Our studies led to the following practical considerations. V. longisporum lineage A1/D1 was previously introduced into the Salinas Valley of California, where it caused Verticillium wilt on cauliflower (21,27) but has since disappeared. Our results show that V. longisporum lineage A1/D1 is also among the most virulent groups on other crops grown in California, including eggplant and watermelon, which are potential hosts should V. longisporum lineage A1/D1 be reintroduced. Another issue is Verticillium infection of oilseed rape, which is a potentially yield-limiting disease in Europe but is absent from North America (12). The disease is caused by V. longisporum lineage A1/D1, which is known from Europe, California, and Japan but has not been documented from Canada or the oilseed-rape-growing regions of the United States (15). However, V. longisporum lineage A1/D2 is known from horseradish in Illinois, which is in relative proximity to some of the major oilseed-rape-growing areas in the United States, including Minnesota, North Dakota, and Oklahoma (http://www.uscanola.com/). We were unable to include North American varieties of oilseed rape in our assays but, on the European oilseed rape varieties, V. longisporum lineage A1/D2 was the least virulent lineage of V. longisporum and, thus, V. longisporum lineage A1/D2 may not pose a risk to the North American oilseed-rape-growing regions.
Our results lay the framework for investigations into the genetic bases of the virulence differences between the V. longisporum lineages and between V. longisporum and V. dahliae. These differences may be due to genetic changes associated with the hybridization process, as has been documented in plants (13), and also to the unique genetic contributions made to the hybrid by the individual parental lineages. Brasier (3,4) speculated that previously geographically separated nonpathogens could hybridize to form new pathogens. This appears to be the case for V. longisporum, particularly for V. longisporum lineage A1/D1, which, overall, was the most virulent lineage of V. longisporum in Brassicaceae crops. None of the ancestral species of V. longisporum lineage A1/D1, Species A1 and Species D1, have ever been found (15), suggesting that Species A1 and Species D1 are not pathogenic on any of the agricultural crops and are more likely to be associated with nonagricultural hosts, or they are nonpathogenic saprotrophs, similarly to V. nubilum (14,17). Very little is known about the natural hosts of Verticillium spp. (16). Such knowledge, particularly pertaining to Species A1 and Species D1, would be crucial to understanding the genetics of the origin of V. longisporum lineage A1/D1, one of the most serious oilseed rape pathogens today.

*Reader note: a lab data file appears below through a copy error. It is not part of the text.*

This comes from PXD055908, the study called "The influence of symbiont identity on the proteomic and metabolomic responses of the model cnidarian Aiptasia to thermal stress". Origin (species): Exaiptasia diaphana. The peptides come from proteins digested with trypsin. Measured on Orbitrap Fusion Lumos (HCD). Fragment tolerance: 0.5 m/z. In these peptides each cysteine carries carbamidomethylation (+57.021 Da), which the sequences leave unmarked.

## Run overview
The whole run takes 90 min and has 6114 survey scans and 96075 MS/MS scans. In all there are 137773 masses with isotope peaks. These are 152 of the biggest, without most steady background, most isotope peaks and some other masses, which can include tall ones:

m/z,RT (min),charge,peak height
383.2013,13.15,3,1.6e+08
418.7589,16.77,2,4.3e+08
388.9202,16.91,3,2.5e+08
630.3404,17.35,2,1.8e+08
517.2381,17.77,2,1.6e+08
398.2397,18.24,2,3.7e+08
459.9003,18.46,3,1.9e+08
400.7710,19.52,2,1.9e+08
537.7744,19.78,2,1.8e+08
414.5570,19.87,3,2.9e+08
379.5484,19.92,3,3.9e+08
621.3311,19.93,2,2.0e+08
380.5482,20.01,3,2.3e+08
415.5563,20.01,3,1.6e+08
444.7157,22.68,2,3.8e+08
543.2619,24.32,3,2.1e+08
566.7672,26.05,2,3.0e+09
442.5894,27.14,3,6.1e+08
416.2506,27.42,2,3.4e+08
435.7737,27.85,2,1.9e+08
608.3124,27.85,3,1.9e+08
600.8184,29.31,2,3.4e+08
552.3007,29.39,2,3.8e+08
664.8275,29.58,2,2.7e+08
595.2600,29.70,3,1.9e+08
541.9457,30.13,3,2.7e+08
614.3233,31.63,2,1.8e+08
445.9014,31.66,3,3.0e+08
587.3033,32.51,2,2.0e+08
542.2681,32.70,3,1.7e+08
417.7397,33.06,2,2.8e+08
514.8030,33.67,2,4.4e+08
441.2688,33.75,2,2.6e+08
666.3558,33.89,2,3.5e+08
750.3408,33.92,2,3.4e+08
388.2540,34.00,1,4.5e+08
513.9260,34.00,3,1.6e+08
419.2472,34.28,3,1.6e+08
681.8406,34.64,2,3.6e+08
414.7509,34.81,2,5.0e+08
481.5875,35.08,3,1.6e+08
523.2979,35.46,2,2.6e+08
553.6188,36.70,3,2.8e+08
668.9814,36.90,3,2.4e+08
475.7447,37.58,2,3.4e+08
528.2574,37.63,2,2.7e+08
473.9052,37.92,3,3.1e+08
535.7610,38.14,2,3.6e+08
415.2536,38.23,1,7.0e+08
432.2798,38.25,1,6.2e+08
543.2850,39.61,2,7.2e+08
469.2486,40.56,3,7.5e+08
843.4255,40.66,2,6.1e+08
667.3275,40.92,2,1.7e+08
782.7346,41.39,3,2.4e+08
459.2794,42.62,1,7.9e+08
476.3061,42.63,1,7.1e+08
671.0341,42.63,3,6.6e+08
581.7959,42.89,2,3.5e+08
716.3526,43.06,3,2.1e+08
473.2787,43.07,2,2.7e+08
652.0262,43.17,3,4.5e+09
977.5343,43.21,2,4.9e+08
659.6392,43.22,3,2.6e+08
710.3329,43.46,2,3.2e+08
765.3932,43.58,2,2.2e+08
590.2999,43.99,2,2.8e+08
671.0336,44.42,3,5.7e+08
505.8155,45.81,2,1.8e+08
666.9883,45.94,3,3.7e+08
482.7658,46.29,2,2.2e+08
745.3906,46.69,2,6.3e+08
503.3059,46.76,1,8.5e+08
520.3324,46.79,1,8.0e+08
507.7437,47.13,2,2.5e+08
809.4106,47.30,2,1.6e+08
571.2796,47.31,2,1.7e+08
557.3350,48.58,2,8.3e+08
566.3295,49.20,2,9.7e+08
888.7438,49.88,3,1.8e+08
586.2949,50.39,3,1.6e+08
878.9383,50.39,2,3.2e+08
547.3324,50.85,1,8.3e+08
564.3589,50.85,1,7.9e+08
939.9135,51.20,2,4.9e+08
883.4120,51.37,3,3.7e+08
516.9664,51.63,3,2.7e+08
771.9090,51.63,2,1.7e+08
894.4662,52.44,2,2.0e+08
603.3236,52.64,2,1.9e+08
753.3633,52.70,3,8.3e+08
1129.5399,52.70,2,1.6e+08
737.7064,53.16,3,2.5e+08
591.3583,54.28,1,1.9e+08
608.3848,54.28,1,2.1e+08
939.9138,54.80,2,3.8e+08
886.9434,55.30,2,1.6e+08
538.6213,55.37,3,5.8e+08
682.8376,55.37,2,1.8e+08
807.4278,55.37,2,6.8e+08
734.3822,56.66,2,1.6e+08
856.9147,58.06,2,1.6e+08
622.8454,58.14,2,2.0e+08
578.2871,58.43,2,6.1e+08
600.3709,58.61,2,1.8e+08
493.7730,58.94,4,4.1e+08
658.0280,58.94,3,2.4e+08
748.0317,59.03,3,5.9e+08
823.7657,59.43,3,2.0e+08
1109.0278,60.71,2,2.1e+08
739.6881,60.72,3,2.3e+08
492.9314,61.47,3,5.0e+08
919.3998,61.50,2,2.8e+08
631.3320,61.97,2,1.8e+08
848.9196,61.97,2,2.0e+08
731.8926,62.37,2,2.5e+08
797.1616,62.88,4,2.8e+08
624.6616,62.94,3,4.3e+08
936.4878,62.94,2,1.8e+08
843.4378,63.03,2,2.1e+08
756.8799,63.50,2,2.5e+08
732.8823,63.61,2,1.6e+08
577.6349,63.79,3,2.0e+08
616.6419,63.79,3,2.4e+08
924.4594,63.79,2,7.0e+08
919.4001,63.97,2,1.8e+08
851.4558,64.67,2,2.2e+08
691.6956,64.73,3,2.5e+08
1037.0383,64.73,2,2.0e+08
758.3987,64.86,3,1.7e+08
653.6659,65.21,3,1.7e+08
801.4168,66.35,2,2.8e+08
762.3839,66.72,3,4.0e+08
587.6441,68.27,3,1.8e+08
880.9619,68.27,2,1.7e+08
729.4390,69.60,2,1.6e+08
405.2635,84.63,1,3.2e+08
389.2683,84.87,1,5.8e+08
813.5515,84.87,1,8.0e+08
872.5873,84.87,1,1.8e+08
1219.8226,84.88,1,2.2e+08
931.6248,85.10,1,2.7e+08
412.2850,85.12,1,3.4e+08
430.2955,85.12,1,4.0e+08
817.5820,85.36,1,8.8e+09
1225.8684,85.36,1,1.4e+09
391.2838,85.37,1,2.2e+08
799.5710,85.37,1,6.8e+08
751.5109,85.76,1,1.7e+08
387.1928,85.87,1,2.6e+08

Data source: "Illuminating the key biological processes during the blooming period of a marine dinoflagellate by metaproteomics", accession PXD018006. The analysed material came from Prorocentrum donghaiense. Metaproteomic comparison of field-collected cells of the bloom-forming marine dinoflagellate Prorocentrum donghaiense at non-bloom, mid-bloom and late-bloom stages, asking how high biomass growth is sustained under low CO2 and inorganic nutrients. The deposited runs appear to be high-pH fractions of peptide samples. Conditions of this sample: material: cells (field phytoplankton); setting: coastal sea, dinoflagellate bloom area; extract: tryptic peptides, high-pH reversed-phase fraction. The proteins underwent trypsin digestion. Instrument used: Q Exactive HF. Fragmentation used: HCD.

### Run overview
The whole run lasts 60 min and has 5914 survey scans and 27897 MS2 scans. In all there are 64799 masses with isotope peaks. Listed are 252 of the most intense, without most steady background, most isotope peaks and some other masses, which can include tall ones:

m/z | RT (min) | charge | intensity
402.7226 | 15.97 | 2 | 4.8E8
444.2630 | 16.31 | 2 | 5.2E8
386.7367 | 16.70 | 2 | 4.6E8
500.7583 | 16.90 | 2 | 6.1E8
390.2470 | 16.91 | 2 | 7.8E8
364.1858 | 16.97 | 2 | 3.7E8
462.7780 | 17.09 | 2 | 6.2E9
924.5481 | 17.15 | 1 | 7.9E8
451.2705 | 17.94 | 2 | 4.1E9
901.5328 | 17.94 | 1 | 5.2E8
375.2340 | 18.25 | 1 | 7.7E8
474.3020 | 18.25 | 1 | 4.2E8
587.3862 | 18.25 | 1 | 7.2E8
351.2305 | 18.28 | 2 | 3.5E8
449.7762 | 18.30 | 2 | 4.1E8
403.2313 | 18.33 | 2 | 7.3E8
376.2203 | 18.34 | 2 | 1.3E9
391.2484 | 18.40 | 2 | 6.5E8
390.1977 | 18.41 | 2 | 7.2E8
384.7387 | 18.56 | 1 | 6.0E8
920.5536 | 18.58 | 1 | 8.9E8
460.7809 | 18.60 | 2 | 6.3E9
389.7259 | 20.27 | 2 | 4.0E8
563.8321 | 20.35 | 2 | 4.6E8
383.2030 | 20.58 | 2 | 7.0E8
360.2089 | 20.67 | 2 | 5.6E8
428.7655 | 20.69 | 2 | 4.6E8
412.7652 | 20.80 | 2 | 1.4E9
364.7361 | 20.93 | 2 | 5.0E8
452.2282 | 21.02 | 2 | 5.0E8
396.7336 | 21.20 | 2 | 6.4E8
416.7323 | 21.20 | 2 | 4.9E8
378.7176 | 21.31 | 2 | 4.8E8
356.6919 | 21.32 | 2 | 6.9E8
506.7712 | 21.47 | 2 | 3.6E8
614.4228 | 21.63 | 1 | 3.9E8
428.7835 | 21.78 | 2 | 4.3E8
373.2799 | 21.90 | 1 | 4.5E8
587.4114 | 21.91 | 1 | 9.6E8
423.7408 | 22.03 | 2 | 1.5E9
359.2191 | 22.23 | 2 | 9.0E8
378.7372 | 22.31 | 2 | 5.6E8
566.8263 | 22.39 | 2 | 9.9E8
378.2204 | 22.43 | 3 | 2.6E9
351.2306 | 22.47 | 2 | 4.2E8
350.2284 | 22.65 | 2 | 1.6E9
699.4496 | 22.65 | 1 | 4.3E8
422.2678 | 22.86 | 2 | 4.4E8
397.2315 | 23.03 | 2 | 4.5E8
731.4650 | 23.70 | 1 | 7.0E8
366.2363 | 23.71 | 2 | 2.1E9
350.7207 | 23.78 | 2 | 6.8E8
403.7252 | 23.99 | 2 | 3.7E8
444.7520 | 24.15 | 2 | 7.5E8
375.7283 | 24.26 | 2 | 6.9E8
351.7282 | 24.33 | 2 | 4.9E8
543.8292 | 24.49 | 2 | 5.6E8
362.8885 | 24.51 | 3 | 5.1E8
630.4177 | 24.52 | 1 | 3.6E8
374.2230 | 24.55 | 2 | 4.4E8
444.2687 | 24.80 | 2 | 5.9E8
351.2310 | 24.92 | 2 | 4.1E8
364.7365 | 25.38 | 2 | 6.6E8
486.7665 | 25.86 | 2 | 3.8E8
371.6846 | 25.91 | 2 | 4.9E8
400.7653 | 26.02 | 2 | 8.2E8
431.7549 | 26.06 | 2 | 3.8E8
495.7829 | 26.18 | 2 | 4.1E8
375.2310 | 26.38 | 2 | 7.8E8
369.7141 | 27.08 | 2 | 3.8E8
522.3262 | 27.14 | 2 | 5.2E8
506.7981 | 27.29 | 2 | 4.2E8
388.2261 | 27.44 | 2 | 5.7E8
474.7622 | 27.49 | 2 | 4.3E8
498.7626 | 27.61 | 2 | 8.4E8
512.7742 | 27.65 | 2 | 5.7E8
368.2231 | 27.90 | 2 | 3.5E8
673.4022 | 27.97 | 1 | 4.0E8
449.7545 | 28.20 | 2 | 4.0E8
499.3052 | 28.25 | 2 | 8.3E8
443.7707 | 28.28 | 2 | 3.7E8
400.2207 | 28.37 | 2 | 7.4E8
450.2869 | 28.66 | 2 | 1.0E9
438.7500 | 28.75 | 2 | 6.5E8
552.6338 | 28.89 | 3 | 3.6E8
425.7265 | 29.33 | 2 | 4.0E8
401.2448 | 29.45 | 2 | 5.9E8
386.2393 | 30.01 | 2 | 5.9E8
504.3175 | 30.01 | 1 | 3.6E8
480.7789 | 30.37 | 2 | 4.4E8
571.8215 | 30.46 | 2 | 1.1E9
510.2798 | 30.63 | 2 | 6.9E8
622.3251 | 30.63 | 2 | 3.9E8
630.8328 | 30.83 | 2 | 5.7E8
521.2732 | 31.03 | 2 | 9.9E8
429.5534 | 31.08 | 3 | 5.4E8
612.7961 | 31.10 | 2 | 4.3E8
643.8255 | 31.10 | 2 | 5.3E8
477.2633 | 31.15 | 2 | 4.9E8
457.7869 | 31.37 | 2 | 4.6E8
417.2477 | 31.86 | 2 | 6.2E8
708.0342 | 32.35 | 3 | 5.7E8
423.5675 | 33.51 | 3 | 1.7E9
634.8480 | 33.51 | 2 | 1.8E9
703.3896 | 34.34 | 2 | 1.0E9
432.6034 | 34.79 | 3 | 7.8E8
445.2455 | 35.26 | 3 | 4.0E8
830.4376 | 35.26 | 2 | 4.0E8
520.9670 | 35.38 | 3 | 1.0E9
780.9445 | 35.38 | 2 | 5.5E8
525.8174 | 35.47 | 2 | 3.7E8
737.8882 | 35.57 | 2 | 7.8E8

We thank the following individuals for providing strains used in this research: M. Babadoost (University of Illinois, United States), the late D. Barbara (University of Warwick, United Kingdom), H. Sakai (Department of Agriculture, Gunma Prefecture, Japan), G. Stanosz (University of Wisconsin, United States), M. Typas (University of Athens, Greece), T. Usami (Chiba University, Japan), and I. Happstadius (Lantmännen Lantbruk, Svalöv, Sweden); R. M. Davis (UC Davis) for providing cotton seed; R. M. Bostock (UC Davis) for making his lab space available for this work; K. Godfrey and T. Simpson (UC Davis) for help in the greenhouse; S. Herbert, R. Marchebout, K. Maruthachalam, K. McConnell, D. Short, E. Vorbeck, J. Schaper, D. Tacke, and M. Knobel for excellent assistance in the greenhouse and laboratory; and USDA-NIFA-SCRI grant number 2010-51181-21069 and the California Leafy Greens Research Board for the funding that made these studies possible.